I'm disappointed that you can't seem to cut or paste text in the Messages program, too. You can cut and paste in GMail, GCalendar, and the Browser, but not across all programs.

So far, no surprises. But the messaging program itself is great. It divides texts into threads: every time someone texts me, their texts and my replies are put into an easily navigated thread. Threads are listed by interlocutor and alphabetized by their contact name (if they're in Contacts). If you text multiple people, it starts a thread with all of them and you can see all of the outgoing messages you send to the group. Android doesn't allow you to set up groups, but they would be redundant given the threaded functionality.

When you receive a message, G1 alerts you in the status bar (more on this later) and when you enter Messages, the active thread is marked with a green bar. I'm much, much better able to tell at a glance what messages I've received and to see from context what conversations are going on. And of course my Twitter stream is kept separate from my other conversations, which makes it much easier for me to make sure I don't accidentally send a personal message to Twitter or vice versa.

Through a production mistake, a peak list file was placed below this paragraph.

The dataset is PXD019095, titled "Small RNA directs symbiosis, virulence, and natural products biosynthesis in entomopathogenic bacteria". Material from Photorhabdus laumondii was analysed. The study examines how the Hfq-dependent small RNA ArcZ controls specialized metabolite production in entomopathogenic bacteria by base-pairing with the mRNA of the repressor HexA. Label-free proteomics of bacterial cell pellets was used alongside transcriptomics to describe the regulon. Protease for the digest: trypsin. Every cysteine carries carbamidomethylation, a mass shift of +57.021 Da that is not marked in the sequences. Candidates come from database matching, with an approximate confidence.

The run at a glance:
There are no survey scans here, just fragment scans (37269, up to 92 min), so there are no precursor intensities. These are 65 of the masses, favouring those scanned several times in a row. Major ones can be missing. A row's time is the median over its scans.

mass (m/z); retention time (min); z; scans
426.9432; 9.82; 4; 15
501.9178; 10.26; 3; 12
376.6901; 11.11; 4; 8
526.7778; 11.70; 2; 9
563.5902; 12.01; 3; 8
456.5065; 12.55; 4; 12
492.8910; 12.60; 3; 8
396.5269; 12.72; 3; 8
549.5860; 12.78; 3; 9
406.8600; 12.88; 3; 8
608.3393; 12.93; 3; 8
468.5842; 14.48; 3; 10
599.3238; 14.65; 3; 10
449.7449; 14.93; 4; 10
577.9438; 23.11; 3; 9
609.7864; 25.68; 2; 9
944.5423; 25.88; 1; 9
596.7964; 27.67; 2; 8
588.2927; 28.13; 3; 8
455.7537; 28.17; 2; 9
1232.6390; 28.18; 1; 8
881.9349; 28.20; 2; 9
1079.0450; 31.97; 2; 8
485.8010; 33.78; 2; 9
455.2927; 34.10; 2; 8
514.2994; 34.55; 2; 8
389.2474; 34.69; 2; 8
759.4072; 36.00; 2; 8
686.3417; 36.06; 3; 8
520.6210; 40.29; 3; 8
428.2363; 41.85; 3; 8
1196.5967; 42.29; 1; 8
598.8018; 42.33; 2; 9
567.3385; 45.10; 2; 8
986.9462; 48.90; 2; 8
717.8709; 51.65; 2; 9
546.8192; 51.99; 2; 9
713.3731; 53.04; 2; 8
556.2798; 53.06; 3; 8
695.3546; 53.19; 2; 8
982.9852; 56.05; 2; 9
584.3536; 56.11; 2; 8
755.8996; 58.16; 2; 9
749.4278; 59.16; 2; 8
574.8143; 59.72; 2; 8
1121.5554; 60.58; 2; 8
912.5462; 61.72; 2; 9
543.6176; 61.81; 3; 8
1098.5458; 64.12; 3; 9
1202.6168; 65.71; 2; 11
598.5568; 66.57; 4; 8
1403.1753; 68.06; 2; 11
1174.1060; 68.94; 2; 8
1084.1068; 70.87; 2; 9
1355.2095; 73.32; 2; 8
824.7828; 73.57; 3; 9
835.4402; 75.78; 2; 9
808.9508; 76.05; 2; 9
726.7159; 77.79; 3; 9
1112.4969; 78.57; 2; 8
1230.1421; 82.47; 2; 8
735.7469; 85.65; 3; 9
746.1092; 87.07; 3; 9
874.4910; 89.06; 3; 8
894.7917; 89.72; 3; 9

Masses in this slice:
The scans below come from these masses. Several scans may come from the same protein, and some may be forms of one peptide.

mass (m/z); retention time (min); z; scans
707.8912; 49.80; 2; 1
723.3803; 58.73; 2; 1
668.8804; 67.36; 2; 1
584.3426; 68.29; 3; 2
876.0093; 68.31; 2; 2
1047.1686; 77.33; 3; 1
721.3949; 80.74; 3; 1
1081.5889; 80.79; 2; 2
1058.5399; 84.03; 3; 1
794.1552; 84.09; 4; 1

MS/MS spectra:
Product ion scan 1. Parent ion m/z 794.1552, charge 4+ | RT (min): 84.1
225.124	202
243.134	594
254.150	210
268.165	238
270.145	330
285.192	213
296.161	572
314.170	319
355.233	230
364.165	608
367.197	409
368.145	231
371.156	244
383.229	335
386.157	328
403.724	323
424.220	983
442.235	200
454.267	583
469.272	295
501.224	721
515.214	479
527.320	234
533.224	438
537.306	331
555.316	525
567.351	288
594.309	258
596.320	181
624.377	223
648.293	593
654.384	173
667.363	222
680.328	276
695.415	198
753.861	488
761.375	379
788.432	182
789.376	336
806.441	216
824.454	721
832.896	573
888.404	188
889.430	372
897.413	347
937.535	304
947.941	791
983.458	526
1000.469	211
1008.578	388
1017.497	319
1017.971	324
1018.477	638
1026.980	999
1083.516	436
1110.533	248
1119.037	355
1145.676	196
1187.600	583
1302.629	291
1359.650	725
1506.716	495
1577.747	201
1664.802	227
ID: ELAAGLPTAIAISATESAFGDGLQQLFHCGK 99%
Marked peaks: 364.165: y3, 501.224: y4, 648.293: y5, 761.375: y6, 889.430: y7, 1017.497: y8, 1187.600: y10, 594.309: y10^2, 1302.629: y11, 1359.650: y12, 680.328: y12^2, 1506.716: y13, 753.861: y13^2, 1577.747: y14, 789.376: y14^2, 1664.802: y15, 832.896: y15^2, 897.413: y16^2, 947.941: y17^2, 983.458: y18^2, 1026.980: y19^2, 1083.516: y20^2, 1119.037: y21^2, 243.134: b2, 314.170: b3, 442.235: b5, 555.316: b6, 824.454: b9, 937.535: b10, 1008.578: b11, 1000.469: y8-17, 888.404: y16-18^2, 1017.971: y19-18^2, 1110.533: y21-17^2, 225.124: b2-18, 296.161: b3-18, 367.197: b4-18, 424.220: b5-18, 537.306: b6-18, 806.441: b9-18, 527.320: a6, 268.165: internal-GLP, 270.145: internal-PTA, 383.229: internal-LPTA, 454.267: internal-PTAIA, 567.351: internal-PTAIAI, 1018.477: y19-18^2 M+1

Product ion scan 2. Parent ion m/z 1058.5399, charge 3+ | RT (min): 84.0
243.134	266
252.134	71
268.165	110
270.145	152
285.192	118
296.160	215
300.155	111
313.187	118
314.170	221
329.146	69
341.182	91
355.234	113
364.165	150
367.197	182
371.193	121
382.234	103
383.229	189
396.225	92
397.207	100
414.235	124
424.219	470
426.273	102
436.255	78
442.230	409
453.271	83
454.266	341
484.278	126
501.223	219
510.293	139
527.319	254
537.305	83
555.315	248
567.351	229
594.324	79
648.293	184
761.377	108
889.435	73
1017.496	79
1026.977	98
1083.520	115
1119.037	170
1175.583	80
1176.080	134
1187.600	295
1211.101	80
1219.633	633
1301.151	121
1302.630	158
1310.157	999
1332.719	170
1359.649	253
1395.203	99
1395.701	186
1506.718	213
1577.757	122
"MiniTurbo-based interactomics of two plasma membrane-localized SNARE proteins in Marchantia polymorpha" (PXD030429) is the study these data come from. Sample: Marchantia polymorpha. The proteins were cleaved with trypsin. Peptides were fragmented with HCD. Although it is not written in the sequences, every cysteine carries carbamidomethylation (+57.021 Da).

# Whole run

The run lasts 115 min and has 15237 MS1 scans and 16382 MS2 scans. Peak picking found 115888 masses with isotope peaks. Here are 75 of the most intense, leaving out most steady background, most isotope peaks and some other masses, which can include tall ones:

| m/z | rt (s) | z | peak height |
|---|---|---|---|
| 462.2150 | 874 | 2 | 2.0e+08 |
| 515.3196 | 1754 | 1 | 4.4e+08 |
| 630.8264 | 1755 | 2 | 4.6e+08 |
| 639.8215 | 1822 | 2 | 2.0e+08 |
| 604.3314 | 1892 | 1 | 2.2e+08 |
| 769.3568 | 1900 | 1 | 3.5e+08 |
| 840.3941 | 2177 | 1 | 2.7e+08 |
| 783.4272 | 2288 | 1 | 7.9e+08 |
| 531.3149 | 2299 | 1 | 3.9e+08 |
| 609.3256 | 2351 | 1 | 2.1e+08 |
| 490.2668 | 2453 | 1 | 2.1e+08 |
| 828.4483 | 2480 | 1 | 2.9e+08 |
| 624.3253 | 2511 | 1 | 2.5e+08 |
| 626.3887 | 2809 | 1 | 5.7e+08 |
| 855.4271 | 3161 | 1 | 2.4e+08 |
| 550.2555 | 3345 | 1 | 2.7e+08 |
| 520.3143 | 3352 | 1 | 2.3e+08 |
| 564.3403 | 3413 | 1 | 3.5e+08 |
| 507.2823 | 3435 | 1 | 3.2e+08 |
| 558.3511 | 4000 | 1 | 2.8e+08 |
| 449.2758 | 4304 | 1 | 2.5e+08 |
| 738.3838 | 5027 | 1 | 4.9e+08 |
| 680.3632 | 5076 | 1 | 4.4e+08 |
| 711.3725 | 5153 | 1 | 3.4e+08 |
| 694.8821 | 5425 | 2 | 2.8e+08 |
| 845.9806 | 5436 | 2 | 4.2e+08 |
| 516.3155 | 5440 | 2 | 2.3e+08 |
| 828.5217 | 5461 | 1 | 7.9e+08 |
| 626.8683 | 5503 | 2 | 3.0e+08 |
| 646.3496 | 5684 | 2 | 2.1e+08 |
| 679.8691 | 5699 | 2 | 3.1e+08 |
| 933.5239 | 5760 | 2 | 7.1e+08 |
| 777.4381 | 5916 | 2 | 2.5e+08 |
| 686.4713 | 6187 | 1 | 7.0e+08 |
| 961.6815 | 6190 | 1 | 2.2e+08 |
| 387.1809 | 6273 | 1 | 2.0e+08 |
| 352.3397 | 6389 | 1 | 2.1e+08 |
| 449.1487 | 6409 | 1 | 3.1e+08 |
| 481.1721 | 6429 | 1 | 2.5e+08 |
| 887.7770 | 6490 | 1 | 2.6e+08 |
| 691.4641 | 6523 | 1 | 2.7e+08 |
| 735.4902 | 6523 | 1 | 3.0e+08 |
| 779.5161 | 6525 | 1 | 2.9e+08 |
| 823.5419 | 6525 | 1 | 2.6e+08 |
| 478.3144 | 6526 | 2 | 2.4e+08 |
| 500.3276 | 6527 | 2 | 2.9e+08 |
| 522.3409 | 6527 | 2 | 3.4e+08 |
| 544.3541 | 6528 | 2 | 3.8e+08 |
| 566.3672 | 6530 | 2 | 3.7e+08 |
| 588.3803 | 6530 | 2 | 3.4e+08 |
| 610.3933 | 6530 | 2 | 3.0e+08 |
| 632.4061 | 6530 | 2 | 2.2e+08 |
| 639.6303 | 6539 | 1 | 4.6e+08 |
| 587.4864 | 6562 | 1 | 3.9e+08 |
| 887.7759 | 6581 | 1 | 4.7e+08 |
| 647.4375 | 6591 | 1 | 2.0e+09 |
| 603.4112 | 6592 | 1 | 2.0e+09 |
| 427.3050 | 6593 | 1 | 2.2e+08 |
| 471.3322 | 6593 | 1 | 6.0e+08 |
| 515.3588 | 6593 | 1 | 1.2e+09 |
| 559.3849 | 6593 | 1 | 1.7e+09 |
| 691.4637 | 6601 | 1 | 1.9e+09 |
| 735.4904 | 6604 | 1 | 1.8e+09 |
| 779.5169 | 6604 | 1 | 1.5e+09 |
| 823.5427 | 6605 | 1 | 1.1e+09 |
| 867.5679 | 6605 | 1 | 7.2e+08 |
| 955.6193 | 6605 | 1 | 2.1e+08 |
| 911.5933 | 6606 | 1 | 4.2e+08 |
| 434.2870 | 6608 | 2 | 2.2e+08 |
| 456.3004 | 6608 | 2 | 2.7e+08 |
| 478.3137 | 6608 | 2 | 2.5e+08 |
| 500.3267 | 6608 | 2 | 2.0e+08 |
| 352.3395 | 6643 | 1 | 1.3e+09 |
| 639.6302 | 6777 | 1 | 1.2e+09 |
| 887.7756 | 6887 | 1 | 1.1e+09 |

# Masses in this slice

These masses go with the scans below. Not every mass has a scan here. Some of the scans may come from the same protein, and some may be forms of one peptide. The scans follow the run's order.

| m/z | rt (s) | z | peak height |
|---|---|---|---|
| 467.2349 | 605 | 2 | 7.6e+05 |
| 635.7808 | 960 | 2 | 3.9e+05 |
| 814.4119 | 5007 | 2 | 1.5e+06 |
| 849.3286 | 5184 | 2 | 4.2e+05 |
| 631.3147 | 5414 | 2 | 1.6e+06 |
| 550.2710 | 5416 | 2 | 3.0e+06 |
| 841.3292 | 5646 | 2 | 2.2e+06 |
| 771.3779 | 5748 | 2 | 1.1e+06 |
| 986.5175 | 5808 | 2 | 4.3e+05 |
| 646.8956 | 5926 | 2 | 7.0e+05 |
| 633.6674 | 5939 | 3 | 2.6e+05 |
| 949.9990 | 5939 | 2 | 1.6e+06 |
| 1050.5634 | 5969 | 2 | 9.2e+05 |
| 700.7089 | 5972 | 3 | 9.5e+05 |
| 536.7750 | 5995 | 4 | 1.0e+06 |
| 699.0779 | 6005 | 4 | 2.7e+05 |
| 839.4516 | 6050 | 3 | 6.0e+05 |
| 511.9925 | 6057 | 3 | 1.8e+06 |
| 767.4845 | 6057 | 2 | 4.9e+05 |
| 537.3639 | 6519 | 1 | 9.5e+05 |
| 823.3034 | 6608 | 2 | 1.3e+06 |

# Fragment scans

Overall, if you're looking for a phone primarily for texting, the G1 looks great.

G1: The difference between a mobile internet device and a phone

Last post, I talked about how remarkable the G1 in terms of gathering information about locations, thanks to its compass, GPS, and camera. Capabilities like these are why I decided to go with the G1. But devices can't always be great at everything. And if you evaluate the G1 based on its nominal primary function - as a phone - you won't be impressed, because it's a C at best.

Why? So many reasons.

The G1 has a green and black physical button on the front (on other phones, it's labeled "Talk") and pressing it brings up the Dialer - a tabbed interface with a soft ten-key for dialing, a call history, a Contacts list, and a Favorites list (for contacts you've starred). The contacts, by the way, sync beautifully with your Google Contacts (more on which later). So far so good.